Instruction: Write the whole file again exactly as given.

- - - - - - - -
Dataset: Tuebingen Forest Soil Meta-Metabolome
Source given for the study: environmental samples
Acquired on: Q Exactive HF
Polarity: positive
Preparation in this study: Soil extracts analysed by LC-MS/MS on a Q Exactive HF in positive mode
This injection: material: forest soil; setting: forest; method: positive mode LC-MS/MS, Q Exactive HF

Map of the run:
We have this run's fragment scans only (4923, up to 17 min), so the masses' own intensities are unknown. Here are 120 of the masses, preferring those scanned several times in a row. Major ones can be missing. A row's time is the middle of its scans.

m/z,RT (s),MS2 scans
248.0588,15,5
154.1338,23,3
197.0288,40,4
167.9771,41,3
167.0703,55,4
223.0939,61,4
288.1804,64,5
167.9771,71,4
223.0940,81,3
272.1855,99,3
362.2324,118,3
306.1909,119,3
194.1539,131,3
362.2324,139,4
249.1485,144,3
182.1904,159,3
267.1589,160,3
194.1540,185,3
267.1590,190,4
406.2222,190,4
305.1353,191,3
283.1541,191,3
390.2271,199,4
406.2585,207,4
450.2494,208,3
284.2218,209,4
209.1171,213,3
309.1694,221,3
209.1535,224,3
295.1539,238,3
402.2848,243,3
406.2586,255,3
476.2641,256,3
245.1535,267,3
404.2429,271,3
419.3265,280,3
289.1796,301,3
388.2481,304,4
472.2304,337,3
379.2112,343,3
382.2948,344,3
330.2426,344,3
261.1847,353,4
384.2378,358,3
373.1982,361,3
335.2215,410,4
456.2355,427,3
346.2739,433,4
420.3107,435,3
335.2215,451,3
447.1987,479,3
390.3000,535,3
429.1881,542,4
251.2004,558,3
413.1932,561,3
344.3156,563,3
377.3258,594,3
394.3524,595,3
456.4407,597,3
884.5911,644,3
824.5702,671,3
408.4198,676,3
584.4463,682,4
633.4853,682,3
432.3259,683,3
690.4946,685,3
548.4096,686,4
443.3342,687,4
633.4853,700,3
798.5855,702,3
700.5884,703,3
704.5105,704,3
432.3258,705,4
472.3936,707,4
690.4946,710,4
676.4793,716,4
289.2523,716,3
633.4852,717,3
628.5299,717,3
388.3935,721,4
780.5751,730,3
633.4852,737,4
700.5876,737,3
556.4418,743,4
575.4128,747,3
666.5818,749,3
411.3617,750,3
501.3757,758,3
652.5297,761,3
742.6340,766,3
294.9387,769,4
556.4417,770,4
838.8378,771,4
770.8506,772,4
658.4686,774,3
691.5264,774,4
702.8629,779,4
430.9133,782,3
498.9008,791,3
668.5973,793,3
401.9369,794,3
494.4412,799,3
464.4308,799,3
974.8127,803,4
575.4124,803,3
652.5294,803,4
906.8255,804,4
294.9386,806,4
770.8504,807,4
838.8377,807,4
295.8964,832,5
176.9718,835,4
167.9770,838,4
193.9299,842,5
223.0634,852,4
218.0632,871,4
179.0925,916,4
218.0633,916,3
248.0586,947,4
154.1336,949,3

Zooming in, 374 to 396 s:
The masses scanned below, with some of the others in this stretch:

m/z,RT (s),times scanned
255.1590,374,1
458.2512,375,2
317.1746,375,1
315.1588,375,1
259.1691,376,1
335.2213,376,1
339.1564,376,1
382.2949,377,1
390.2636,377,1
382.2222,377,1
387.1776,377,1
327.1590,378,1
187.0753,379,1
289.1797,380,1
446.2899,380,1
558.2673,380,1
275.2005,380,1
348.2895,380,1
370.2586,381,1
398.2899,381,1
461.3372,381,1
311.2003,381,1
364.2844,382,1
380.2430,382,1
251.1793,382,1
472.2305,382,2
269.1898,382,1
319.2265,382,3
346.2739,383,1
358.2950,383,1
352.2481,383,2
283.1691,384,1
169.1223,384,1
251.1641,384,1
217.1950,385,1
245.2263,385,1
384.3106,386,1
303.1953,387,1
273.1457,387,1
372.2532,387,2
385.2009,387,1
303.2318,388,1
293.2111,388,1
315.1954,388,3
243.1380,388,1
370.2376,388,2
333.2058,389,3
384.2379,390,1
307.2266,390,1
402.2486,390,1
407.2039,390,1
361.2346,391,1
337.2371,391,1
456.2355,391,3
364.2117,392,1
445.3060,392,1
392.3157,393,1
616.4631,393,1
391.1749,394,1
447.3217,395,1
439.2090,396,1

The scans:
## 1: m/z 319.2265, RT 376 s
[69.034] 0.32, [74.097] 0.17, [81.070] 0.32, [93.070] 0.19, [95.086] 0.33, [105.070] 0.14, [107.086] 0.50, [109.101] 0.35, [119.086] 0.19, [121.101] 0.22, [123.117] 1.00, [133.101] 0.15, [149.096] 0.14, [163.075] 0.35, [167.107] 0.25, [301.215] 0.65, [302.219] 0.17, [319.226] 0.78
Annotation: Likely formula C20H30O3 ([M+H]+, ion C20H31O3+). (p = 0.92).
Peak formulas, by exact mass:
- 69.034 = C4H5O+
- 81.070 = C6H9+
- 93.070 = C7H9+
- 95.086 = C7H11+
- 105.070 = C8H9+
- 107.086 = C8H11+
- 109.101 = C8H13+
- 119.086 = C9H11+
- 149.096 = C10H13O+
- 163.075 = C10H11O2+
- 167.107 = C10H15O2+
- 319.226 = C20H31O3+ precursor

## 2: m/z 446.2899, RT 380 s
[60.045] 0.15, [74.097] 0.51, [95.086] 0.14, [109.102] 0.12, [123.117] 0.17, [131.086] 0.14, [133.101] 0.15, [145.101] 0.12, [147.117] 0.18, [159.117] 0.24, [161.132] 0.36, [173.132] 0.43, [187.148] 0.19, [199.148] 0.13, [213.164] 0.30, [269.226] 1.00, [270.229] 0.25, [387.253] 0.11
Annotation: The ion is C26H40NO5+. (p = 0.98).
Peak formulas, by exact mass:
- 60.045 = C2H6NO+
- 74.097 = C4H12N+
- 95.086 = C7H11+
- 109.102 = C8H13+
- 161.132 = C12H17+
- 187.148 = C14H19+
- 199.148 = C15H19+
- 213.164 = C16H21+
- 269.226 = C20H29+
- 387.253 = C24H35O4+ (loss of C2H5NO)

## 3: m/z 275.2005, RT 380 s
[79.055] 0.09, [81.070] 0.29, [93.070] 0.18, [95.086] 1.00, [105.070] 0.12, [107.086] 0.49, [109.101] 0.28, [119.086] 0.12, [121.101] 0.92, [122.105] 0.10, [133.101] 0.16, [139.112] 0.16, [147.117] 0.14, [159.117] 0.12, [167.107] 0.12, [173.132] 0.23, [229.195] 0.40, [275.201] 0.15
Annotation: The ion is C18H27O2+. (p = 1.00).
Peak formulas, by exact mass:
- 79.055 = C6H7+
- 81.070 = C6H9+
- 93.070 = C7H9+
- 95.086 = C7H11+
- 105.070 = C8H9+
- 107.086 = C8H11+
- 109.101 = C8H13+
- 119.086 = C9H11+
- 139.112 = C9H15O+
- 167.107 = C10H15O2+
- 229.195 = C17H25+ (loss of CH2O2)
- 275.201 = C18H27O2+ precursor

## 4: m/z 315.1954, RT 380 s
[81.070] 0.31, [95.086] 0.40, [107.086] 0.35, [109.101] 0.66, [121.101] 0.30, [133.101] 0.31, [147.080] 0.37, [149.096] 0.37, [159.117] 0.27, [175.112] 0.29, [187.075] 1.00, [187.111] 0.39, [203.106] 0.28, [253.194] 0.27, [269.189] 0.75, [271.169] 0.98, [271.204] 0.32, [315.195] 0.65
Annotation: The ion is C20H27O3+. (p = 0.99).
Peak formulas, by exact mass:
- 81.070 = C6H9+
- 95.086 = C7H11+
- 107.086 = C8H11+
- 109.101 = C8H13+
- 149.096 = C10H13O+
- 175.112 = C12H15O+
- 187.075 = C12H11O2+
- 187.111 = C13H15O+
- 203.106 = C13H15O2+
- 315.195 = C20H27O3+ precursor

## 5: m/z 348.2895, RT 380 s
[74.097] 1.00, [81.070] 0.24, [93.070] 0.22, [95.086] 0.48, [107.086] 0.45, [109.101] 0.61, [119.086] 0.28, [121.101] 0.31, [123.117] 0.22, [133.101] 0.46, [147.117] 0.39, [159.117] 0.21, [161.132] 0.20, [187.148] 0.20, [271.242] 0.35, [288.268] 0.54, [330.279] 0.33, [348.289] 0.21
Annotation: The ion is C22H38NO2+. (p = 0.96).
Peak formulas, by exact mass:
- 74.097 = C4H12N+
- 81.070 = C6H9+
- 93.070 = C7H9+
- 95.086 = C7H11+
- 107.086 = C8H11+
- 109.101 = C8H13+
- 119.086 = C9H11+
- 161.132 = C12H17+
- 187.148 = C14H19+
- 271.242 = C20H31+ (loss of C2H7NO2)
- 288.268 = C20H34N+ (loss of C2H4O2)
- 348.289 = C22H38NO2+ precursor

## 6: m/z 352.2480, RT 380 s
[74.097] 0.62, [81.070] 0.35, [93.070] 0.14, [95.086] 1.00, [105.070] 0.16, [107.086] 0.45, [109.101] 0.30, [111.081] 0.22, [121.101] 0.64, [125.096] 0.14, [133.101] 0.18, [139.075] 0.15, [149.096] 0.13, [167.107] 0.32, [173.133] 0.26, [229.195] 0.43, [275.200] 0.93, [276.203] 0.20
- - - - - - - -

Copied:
Dataset: Tuebingen Forest Soil Meta-Metabolome
Source given for the study: environmental samples
Acquired on: Q Exactive HF
Polarity: positive
Preparation in this study: Soil extracts analysed by LC-MS/MS on a Q Exactive HF in positive mode
This injection: material: forest soil; setting: forest; method: positive mode LC-MS/MS, Q Exactive HF

Map of the run:
We have this run's fragment scans only (4923, up to 17 min), so the masses' own intensities are unknown. Here are 120 of the masses, preferring those scanned several times in a row. Major ones can be missing. A row's time is the middle of its scans.

m/z,RT (s),MS2 scans
248.0588,15,5
154.1338,23,3
197.0288,40,4
167.9771,41,3
167.0703,55,4
223.0939,61,4
288.1804,64,5
167.9771,71,4
223.0940,81,3
272.1855,99,3
362.2324,118,3
306.1909,119,3
194.1539,131,3
362.2324,139,4
249.1485,144,3
182.1904,159,3
267.1589,160,3
194.1540,185,3
267.1590,190,4
406.2222,190,4
305.1353,191,3
283.1541,191,3
390.2271,199,4
406.2585,207,4
450.2494,208,3
284.2218,209,4
209.1171,213,3
309.1694,221,3
209.1535,224,3
295.1539,238,3
402.2848,243,3
406.2586,255,3
476.2641,256,3
245.1535,267,3
404.2429,271,3
419.3265,280,3
289.1796,301,3
388.2481,304,4
472.2304,337,3
379.2112,343,3
382.2948,344,3
330.2426,344,3
261.1847,353,4
384.2378,358,3
373.1982,361,3
335.2215,410,4
456.2355,427,3
346.2739,433,4
420.3107,435,3
335.2215,451,3
447.1987,479,3
390.3000,535,3
429.1881,542,4
251.2004,558,3
413.1932,561,3
344.3156,563,3
377.3258,594,3
394.3524,595,3
456.4407,597,3
884.5911,644,3
824.5702,671,3
408.4198,676,3
584.4463,682,4
633.4853,682,3
432.3259,683,3
690.4946,685,3
548.4096,686,4
443.3342,687,4
633.4853,700,3
798.5855,702,3
700.5884,703,3
704.5105,704,3
432.3258,705,4
472.3936,707,4
690.4946,710,4
676.4793,716,4
289.2523,716,3
633.4852,717,3
628.5299,717,3
388.3935,721,4
780.5751,730,3
633.4852,737,4
700.5876,737,3
556.4418,743,4
575.4128,747,3
666.5818,749,3
411.3617,750,3
501.3757,758,3
652.5297,761,3
742.6340,766,3
294.9387,769,4
556.4417,770,4
838.8378,771,4
770.8506,772,4
658.4686,774,3
691.5264,774,4
702.8629,779,4
430.9133,782,3
498.9008,791,3
668.5973,793,3
401.9369,794,3
494.4412,799,3
464.4308,799,3
974.8127,803,4
575.4124,803,3
652.5294,803,4
906.8255,804,4
294.9386,806,4
770.8504,807,4
838.8377,807,4
295.8964,832,5
176.9718,835,4
167.9770,838,4
193.9299,842,5
223.0634,852,4
218.0632,871,4
179.0925,916,4
218.0633,916,3
248.0586,947,4
154.1336,949,3

Zooming in, 374 to 396 s:
The masses scanned below, with some of the others in this stretch:

m/z,RT (s),times scanned
255.1590,374,1
458.2512,375,2
317.1746,375,1
315.1588,375,1
259.1691,376,1
335.2213,376,1
339.1564,376,1
382.2949,377,1
390.2636,377,1
382.2222,377,1
387.1776,377,1
327.1590,378,1
187.0753,379,1
289.1797,380,1
446.2899,380,1
558.2673,380,1
275.2005,380,1
348.2895,380,1
370.2586,381,1
398.2899,381,1
461.3372,381,1
311.2003,381,1
364.2844,382,1
380.2430,382,1
251.1793,382,1
472.2305,382,2
269.1898,382,1
319.2265,382,3
346.2739,383,1
358.2950,383,1
352.2481,383,2
283.1691,384,1
169.1223,384,1
251.1641,384,1
217.1950,385,1
245.2263,385,1
384.3106,386,1
303.1953,387,1
273.1457,387,1
372.2532,387,2
385.2009,387,1
303.2318,388,1
293.2111,388,1
315.1954,388,3
243.1380,388,1
370.2376,388,2
333.2058,389,3
384.2379,390,1
307.2266,390,1
402.2486,390,1
407.2039,390,1
361.2346,391,1
337.2371,391,1
456.2355,391,3
364.2117,392,1
445.3060,392,1
392.3157,393,1
616.4631,393,1
391.1749,394,1
447.3217,395,1
439.2090,396,1

The scans:
## 1: m/z 319.2265, RT 376 s
[69.034] 0.32, [74.097] 0.17, [81.070] 0.32, [93.070] 0.19, [95.086] 0.33, [105.070] 0.14, [107.086] 0.50, [109.101] 0.35, [119.086] 0.19, [121.101] 0.22, [123.117] 1.00, [133.101] 0.15, [149.096] 0.14, [163.075] 0.35, [167.107] 0.25, [301.215] 0.65, [302.219] 0.17, [319.226] 0.78
Annotation: Likely formula C20H30O3 ([M+H]+, ion C20H31O3+). (p = 0.92).
Peak formulas, by exact mass:
- 69.034 = C4H5O+
- 81.070 = C6H9+
- 93.070 = C7H9+
- 95.086 = C7H11+
- 105.070 = C8H9+
- 107.086 = C8H11+
- 109.101 = C8H13+
- 119.086 = C9H11+
- 149.096 = C10H13O+
- 163.075 = C10H11O2+
- 167.107 = C10H15O2+
- 319.226 = C20H31O3+ precursor

## 2: m/z 446.2899, RT 380 s
[60.045] 0.15, [74.097] 0.51, [95.086] 0.14, [109.102] 0.12, [123.117] 0.17, [131.086] 0.14, [133.101] 0.15, [145.101] 0.12, [147.117] 0.18, [159.117] 0.24, [161.132] 0.36, [173.132] 0.43, [187.148] 0.19, [199.148] 0.13, [213.164] 0.30, [269.226] 1.00, [270.229] 0.25, [387.253] 0.11
Annotation: The ion is C26H40NO5+. (p = 0.98).
Peak formulas, by exact mass:
- 60.045 = C2H6NO+
- 74.097 = C4H12N+
- 95.086 = C7H11+
- 109.102 = C8H13+
- 161.132 = C12H17+
- 187.148 = C14H19+
- 199.148 = C15H19+
- 213.164 = C16H21+
- 269.226 = C20H29+
- 387.253 = C24H35O4+ (loss of C2H5NO)

## 3: m/z 275.2005, RT 380 s
[79.055] 0.09, [81.070] 0.29, [93.070] 0.18, [95.086] 1.00, [105.070] 0.12, [107.086] 0.49, [109.101] 0.28, [119.086] 0.12, [121.101] 0.92, [122.105] 0.10, [133.101] 0.16, [139.112] 0.16, [147.117] 0.14, [159.117] 0.12, [167.107] 0.12, [173.132] 0.23, [229.195] 0.40, [275.201] 0.15
Annotation: The ion is C18H27O2+. (p = 1.00).
Peak formulas, by exact mass:
- 79.055 = C6H7+
- 81.070 = C6H9+
- 93.070 = C7H9+
- 95.086 = C7H11+
- 105.070 = C8H9+
- 107.086 = C8H11+
- 109.101 = C8H13+
- 119.086 = C9H11+
- 139.112 = C9H15O+
- 167.107 = C10H15O2+
- 229.195 = C17H25+ (loss of CH2O2)
- 275.201 = C18H27O2+ precursor

## 4: m/z 315.1954, RT 380 s
[81.070] 0.31, [95.086] 0.40, [107.086] 0.35, [109.101] 0.66, [121.101] 0.30, [133.101] 0.31, [147.080] 0.37, [149.096] 0.37, [159.117] 0.27, [175.112] 0.29, [187.075] 1.00, [187.111] 0.39, [203.106] 0.28, [253.194] 0.27, [269.189] 0.75, [271.169] 0.98, [271.204] 0.32, [315.195] 0.65
Annotation: The ion is C20H27O3+. (p = 0.99).
Peak formulas, by exact mass:
- 81.070 = C6H9+
- 95.086 = C7H11+
- 107.086 = C8H11+
- 109.101 = C8H13+
- 149.096 = C10H13O+
- 175.112 = C12H15O+
- 187.075 = C12H11O2+
- 187.111 = C13H15O+
- 203.106 = C13H15O2+
- 315.195 = C20H27O3+ precursor

## 5: m/z 348.2895, RT 380 s
[74.097] 1.00, [81.070] 0.24, [93.070] 0.22, [95.086] 0.48, [107.086] 0.45, [109.101] 0.61, [119.086] 0.28, [121.101] 0.31, [123.117] 0.22, [133.101] 0.46, [147.117] 0.39, [159.117] 0.21, [161.132] 0.20, [187.148] 0.20, [271.242] 0.35, [288.268] 0.54, [330.279] 0.33, [348.289] 0.21
Annotation: The ion is C22H38NO2+. (p = 0.96).
Peak formulas, by exact mass:
- 74.097 = C4H12N+
- 81.070 = C6H9+
- 93.070 = C7H9+
- 95.086 = C7H11+
- 107.086 = C8H11+
- 109.101 = C8H13+
- 119.086 = C9H11+
- 161.132 = C12H17+
- 187.148 = C14H19+
- 271.242 = C20H31+ (loss of C2H7NO2)
- 288.268 = C20H34N+ (loss of C2H4O2)
- 348.289 = C22H38NO2+ precursor

## 6: m/z 352.2480, RT 380 s
[74.097] 0.62, [81.070] 0.35, [93.070] 0.14, [95.086] 1.00, [105.070] 0.16, [107.086] 0.45, [109.101] 0.30, [111.081] 0.22, [121.101] 0.64, [125.096] 0.14, [133.101] 0.18, [139.075] 0.15, [149.096] 0.13, [167.107] 0.32, [173.133] 0.26, [229.195] 0.43, [275.200] 0.93, [276.203] 0.20